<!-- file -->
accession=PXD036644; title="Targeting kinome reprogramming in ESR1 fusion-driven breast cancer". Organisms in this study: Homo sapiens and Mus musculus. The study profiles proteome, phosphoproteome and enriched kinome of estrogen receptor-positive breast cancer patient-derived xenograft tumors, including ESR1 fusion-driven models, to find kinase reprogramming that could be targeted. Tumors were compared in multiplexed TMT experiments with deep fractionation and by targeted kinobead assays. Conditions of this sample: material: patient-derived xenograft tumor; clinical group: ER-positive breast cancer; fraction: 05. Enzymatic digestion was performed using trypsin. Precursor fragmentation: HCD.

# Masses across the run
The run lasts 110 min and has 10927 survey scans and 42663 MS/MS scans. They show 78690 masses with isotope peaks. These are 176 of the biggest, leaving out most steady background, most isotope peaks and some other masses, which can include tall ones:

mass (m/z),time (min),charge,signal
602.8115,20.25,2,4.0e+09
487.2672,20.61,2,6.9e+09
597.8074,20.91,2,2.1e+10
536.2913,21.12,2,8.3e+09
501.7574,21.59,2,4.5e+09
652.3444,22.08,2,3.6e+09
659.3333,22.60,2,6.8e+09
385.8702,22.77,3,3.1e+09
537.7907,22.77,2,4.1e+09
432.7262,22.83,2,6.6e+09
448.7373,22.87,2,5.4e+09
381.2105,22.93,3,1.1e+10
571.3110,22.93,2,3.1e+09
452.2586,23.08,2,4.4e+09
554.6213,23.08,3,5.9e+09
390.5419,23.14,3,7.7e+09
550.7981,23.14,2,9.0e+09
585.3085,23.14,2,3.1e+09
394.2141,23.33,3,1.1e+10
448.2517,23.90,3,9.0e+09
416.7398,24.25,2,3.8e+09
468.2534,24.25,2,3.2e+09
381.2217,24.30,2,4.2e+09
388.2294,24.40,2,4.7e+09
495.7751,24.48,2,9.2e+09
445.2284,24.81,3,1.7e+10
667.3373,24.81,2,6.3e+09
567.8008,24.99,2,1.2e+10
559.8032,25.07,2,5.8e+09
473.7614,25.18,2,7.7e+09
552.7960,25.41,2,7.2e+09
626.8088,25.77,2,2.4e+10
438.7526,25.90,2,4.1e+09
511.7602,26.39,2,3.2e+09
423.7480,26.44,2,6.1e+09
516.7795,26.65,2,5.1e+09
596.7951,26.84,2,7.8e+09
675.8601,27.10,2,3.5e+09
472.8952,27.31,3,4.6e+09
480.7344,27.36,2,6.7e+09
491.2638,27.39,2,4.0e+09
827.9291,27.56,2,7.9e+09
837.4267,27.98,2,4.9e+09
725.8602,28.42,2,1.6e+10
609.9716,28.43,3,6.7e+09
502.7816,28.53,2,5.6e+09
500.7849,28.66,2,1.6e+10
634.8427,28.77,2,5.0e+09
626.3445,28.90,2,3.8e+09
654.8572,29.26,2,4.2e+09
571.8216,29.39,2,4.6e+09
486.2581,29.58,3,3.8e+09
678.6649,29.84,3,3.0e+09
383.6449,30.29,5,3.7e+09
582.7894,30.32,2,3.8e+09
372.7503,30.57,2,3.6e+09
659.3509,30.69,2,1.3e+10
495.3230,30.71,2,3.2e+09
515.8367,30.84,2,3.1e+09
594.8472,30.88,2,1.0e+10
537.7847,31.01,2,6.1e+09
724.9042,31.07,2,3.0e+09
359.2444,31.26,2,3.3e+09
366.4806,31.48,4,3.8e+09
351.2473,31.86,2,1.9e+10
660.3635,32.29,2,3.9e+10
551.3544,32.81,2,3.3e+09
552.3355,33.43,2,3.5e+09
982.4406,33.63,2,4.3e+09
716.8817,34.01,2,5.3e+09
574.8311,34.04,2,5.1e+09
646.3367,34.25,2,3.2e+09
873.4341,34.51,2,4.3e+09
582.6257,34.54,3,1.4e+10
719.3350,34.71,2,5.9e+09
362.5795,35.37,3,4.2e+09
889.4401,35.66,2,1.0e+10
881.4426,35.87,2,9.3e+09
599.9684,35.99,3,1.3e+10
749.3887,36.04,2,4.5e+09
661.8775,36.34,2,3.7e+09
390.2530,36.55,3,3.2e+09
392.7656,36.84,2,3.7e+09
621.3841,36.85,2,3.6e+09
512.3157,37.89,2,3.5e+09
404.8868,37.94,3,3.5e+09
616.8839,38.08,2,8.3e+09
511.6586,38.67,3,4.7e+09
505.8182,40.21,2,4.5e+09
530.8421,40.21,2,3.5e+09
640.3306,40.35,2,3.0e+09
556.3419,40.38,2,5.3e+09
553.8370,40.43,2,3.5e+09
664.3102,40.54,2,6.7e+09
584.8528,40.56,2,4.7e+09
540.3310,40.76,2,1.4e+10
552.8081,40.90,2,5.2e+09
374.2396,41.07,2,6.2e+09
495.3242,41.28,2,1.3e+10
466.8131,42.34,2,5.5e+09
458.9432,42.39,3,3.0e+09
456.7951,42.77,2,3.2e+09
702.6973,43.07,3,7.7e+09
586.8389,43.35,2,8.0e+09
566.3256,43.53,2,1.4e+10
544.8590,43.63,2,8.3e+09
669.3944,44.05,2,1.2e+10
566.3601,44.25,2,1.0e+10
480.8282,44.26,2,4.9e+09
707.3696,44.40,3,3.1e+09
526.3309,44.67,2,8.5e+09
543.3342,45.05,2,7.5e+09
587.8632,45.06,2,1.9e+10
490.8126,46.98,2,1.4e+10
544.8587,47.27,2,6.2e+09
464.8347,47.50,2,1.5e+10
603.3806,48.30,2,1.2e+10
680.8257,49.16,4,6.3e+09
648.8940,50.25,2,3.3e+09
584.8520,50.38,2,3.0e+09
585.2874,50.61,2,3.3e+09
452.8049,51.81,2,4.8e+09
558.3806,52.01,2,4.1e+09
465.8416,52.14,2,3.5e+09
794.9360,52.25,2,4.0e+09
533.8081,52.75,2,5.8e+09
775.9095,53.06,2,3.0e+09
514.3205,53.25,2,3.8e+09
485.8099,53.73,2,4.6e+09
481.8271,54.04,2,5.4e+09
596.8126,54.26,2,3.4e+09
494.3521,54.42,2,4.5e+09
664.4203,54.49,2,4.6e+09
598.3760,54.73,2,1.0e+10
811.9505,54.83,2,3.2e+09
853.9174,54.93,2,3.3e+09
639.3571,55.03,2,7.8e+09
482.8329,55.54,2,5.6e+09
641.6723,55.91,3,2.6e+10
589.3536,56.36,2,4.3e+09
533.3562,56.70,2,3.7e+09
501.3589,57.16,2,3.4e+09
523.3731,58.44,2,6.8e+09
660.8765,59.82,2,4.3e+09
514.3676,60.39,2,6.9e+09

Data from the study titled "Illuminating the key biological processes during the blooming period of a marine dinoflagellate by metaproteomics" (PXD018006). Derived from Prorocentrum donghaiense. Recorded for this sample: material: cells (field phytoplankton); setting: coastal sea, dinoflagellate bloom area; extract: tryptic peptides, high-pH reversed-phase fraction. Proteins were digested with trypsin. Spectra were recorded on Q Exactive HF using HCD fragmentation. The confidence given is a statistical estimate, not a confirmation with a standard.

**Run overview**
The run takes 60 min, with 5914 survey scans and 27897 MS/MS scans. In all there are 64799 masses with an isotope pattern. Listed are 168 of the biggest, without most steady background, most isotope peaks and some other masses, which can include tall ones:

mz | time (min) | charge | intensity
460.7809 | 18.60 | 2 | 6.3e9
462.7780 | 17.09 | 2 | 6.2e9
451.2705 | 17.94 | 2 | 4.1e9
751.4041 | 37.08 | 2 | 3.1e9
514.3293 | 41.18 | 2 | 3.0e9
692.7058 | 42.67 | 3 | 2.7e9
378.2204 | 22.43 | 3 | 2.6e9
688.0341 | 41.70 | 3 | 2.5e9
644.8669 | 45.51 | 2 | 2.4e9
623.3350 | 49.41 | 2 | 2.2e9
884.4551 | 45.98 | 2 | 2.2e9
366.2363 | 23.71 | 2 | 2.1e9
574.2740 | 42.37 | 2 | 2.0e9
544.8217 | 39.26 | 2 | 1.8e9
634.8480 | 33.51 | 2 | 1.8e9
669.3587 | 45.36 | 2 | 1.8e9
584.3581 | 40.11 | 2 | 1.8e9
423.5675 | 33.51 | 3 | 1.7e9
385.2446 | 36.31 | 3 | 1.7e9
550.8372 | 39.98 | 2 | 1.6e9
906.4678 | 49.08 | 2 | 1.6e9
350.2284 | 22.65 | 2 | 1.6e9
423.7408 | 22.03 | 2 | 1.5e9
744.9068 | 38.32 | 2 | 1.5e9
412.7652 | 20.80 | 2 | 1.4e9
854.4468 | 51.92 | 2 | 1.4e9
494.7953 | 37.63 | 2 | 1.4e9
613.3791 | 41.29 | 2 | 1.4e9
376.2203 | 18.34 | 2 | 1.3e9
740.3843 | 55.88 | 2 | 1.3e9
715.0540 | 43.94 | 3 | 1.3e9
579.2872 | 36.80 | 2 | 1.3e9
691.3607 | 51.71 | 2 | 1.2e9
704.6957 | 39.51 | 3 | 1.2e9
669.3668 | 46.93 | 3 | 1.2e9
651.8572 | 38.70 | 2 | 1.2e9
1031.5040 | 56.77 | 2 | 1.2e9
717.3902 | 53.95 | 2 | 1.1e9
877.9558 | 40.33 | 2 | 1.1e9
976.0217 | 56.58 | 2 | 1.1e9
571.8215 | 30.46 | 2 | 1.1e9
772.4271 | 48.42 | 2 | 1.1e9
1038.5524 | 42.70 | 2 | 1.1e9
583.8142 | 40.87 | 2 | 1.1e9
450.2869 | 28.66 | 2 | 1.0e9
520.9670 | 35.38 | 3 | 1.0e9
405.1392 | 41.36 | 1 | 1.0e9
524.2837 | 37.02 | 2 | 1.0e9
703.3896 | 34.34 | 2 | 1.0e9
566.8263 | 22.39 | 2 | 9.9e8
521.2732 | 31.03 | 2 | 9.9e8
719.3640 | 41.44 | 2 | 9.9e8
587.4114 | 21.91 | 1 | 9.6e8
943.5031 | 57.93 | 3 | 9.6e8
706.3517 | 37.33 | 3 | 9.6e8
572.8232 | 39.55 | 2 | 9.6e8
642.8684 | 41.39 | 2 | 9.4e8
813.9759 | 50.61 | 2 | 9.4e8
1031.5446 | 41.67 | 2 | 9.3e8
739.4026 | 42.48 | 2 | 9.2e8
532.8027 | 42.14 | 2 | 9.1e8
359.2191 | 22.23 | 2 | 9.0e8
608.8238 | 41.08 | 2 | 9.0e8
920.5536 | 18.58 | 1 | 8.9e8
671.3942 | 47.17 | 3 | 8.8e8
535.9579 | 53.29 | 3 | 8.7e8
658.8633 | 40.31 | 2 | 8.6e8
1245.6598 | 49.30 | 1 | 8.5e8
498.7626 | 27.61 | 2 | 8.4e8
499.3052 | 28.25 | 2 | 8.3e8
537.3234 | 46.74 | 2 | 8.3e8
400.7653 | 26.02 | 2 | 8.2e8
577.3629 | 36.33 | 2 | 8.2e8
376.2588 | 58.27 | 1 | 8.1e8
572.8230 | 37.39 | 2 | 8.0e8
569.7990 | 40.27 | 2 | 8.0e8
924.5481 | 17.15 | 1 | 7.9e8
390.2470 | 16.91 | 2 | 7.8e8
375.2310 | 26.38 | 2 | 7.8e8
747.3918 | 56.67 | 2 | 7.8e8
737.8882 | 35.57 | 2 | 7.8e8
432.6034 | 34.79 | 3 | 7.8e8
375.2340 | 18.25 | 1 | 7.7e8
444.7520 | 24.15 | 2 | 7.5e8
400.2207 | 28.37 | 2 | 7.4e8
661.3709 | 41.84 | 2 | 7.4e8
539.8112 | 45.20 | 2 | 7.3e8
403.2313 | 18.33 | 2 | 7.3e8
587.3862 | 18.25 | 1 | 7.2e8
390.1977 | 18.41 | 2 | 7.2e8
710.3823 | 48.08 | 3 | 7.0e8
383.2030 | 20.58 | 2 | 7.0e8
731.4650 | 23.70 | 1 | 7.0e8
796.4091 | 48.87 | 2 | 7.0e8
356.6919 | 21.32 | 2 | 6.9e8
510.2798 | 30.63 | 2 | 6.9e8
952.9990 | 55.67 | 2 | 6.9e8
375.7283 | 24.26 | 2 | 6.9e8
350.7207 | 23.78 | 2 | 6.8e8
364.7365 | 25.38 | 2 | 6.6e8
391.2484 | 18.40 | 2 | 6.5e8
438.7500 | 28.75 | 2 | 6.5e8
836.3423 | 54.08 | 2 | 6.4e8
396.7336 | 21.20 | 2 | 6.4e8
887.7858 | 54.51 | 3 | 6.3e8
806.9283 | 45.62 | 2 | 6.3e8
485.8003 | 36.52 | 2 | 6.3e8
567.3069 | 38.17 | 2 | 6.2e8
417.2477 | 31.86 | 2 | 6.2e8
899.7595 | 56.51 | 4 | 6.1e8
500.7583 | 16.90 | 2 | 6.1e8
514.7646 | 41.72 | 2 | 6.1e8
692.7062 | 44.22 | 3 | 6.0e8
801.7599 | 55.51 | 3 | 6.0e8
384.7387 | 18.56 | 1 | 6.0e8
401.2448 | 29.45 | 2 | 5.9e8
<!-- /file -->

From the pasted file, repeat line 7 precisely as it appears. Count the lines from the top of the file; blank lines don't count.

597.8074,20.91,2,2.1e+10